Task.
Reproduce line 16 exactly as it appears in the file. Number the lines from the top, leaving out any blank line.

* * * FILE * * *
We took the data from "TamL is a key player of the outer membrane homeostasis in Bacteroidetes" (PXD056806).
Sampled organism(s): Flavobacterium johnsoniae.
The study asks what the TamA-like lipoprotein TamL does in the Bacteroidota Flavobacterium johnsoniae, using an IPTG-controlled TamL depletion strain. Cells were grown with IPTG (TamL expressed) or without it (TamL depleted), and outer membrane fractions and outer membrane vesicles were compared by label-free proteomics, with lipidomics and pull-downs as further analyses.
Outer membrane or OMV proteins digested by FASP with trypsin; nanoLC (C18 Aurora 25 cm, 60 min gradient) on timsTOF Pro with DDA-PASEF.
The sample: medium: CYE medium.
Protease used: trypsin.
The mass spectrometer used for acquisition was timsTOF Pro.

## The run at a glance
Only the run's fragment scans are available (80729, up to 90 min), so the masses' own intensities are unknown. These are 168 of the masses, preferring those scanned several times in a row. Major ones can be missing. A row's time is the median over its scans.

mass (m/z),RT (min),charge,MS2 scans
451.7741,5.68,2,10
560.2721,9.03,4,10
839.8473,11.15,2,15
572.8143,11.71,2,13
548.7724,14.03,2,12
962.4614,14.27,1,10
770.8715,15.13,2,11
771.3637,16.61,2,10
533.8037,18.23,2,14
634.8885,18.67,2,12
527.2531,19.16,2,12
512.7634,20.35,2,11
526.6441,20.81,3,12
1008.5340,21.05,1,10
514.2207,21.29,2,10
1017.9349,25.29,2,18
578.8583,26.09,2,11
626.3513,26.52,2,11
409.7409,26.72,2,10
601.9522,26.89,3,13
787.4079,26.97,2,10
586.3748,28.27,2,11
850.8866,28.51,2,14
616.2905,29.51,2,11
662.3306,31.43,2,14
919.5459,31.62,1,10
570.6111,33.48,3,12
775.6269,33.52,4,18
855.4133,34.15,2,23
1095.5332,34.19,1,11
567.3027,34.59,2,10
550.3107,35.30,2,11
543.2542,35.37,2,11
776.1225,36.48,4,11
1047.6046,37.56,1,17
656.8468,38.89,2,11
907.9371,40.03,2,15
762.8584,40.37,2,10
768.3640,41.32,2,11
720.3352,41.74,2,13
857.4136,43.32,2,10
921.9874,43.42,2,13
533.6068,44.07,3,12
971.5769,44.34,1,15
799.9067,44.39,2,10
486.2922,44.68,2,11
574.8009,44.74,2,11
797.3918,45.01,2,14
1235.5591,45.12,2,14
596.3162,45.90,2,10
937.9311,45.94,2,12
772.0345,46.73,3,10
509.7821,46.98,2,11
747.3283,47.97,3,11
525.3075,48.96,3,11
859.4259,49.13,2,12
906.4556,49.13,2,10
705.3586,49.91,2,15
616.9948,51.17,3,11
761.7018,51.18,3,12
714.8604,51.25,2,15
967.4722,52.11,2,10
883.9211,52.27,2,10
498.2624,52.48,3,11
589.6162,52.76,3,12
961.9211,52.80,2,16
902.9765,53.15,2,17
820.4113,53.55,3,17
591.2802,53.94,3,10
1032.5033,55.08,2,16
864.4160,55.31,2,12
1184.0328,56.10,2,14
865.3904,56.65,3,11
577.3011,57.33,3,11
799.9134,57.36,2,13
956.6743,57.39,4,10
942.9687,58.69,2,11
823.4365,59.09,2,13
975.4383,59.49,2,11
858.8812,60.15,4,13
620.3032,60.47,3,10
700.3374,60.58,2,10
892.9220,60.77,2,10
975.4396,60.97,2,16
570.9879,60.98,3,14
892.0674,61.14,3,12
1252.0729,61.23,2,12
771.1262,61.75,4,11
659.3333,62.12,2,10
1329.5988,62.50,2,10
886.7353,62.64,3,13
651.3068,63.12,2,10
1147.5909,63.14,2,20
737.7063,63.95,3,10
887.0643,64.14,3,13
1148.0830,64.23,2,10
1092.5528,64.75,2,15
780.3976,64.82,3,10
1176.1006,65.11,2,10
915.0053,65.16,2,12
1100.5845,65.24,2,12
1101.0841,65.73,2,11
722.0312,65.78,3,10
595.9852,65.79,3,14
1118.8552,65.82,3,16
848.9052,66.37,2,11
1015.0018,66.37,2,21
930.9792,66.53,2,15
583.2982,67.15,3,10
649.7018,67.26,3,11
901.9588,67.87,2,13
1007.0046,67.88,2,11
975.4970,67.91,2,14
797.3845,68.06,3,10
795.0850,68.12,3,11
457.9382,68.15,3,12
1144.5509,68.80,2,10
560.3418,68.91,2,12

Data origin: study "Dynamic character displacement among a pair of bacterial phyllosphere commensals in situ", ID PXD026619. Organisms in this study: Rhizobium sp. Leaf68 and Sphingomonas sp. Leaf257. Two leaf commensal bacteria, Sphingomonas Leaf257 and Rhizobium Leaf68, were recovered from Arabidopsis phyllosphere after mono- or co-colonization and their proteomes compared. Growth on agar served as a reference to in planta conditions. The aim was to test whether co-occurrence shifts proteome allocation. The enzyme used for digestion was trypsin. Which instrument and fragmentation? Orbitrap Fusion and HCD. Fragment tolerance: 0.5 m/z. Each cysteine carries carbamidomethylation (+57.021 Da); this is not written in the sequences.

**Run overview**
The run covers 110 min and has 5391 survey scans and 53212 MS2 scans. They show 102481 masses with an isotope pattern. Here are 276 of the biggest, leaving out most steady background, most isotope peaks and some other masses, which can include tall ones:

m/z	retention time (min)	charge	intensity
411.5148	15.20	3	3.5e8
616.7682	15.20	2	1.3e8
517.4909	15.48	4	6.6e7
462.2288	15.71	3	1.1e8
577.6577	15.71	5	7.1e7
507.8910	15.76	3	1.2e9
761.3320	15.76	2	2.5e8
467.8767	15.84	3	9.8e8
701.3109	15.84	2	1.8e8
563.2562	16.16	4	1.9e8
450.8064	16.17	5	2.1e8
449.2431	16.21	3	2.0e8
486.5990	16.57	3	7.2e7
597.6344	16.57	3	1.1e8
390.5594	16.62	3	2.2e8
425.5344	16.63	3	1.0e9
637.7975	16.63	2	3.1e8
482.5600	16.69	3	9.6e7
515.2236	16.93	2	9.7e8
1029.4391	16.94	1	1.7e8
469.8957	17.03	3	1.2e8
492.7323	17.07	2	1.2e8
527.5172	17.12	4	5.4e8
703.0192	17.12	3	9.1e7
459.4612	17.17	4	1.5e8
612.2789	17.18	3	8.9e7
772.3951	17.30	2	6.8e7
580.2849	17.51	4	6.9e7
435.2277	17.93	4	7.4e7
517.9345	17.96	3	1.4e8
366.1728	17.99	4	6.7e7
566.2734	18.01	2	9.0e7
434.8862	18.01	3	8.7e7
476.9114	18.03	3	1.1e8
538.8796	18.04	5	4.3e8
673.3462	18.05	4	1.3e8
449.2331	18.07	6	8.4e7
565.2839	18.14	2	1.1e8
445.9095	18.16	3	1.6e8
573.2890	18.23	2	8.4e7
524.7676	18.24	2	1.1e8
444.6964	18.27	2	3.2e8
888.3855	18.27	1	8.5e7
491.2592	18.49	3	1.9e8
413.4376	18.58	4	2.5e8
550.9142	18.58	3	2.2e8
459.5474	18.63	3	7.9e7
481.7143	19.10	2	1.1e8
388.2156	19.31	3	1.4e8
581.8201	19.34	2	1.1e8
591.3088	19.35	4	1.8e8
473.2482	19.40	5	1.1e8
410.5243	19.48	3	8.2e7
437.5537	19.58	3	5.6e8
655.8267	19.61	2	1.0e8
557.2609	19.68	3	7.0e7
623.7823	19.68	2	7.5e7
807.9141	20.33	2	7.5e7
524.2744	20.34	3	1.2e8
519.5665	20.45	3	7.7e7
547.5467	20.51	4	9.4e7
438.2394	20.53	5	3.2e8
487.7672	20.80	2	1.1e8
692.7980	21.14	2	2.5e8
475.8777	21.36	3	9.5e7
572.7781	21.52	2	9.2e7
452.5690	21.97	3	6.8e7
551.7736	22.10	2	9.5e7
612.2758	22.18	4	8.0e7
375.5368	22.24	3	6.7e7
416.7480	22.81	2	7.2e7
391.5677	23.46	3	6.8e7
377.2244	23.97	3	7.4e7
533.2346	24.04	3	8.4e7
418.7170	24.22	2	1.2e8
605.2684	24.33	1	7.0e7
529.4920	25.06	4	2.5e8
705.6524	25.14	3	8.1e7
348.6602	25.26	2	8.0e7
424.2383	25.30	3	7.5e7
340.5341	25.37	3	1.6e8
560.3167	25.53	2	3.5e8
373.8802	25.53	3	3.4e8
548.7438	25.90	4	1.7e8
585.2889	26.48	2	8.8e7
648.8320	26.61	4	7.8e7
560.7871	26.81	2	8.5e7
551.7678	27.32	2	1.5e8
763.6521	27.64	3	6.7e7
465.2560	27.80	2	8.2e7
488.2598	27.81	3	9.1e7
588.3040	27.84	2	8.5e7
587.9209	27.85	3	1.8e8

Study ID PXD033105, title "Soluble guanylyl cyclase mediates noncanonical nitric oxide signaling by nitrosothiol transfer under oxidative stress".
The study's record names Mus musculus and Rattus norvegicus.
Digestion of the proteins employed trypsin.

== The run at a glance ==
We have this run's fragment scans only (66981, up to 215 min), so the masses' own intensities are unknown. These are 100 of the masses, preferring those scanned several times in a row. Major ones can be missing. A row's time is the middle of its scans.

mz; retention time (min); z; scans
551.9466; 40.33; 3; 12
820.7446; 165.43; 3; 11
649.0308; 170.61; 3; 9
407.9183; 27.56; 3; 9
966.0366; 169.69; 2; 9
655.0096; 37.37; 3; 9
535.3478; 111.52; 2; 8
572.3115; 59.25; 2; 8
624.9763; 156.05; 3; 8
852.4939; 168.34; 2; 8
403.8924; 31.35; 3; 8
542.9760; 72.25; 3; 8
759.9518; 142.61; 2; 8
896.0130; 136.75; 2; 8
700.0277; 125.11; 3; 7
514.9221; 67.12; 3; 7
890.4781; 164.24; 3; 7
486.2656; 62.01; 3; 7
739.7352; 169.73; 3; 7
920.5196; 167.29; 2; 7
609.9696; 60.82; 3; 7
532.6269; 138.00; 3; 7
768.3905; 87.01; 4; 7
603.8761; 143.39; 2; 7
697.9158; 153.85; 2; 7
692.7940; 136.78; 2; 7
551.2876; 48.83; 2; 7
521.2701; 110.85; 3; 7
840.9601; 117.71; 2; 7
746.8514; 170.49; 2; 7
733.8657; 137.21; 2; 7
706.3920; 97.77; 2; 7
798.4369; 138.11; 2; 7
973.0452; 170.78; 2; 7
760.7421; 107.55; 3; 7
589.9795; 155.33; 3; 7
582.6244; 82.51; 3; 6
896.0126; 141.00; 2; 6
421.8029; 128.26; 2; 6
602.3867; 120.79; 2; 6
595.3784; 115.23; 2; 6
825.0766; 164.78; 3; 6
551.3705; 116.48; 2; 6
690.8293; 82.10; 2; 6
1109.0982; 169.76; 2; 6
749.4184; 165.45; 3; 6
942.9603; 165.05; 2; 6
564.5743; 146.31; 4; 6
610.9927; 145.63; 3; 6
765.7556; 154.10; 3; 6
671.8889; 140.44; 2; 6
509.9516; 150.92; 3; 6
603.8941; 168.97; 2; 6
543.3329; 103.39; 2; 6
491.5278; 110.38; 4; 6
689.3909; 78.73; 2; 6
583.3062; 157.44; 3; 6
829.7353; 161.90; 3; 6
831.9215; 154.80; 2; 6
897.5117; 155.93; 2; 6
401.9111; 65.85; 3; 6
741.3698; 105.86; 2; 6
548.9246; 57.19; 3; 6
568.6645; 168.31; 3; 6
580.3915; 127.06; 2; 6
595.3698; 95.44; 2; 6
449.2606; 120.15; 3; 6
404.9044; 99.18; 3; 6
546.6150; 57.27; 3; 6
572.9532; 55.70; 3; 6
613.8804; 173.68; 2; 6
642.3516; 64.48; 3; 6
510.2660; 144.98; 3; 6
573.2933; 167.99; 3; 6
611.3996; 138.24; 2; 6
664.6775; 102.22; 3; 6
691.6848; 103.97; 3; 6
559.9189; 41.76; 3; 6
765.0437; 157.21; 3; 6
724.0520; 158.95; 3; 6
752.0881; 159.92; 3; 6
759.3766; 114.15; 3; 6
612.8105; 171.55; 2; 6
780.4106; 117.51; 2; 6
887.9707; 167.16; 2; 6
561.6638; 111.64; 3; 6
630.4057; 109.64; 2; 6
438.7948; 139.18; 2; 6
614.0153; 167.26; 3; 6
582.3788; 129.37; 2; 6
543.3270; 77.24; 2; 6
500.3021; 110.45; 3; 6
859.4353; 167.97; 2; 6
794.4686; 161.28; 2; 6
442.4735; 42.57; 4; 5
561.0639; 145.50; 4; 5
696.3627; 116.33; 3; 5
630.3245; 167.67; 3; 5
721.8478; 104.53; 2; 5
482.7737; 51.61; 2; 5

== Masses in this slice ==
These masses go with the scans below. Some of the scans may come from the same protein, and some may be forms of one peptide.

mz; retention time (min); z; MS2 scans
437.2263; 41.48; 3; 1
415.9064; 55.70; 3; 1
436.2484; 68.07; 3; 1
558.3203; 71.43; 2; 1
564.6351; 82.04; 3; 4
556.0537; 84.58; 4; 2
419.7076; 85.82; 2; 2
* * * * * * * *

962.4614,14.27,1,10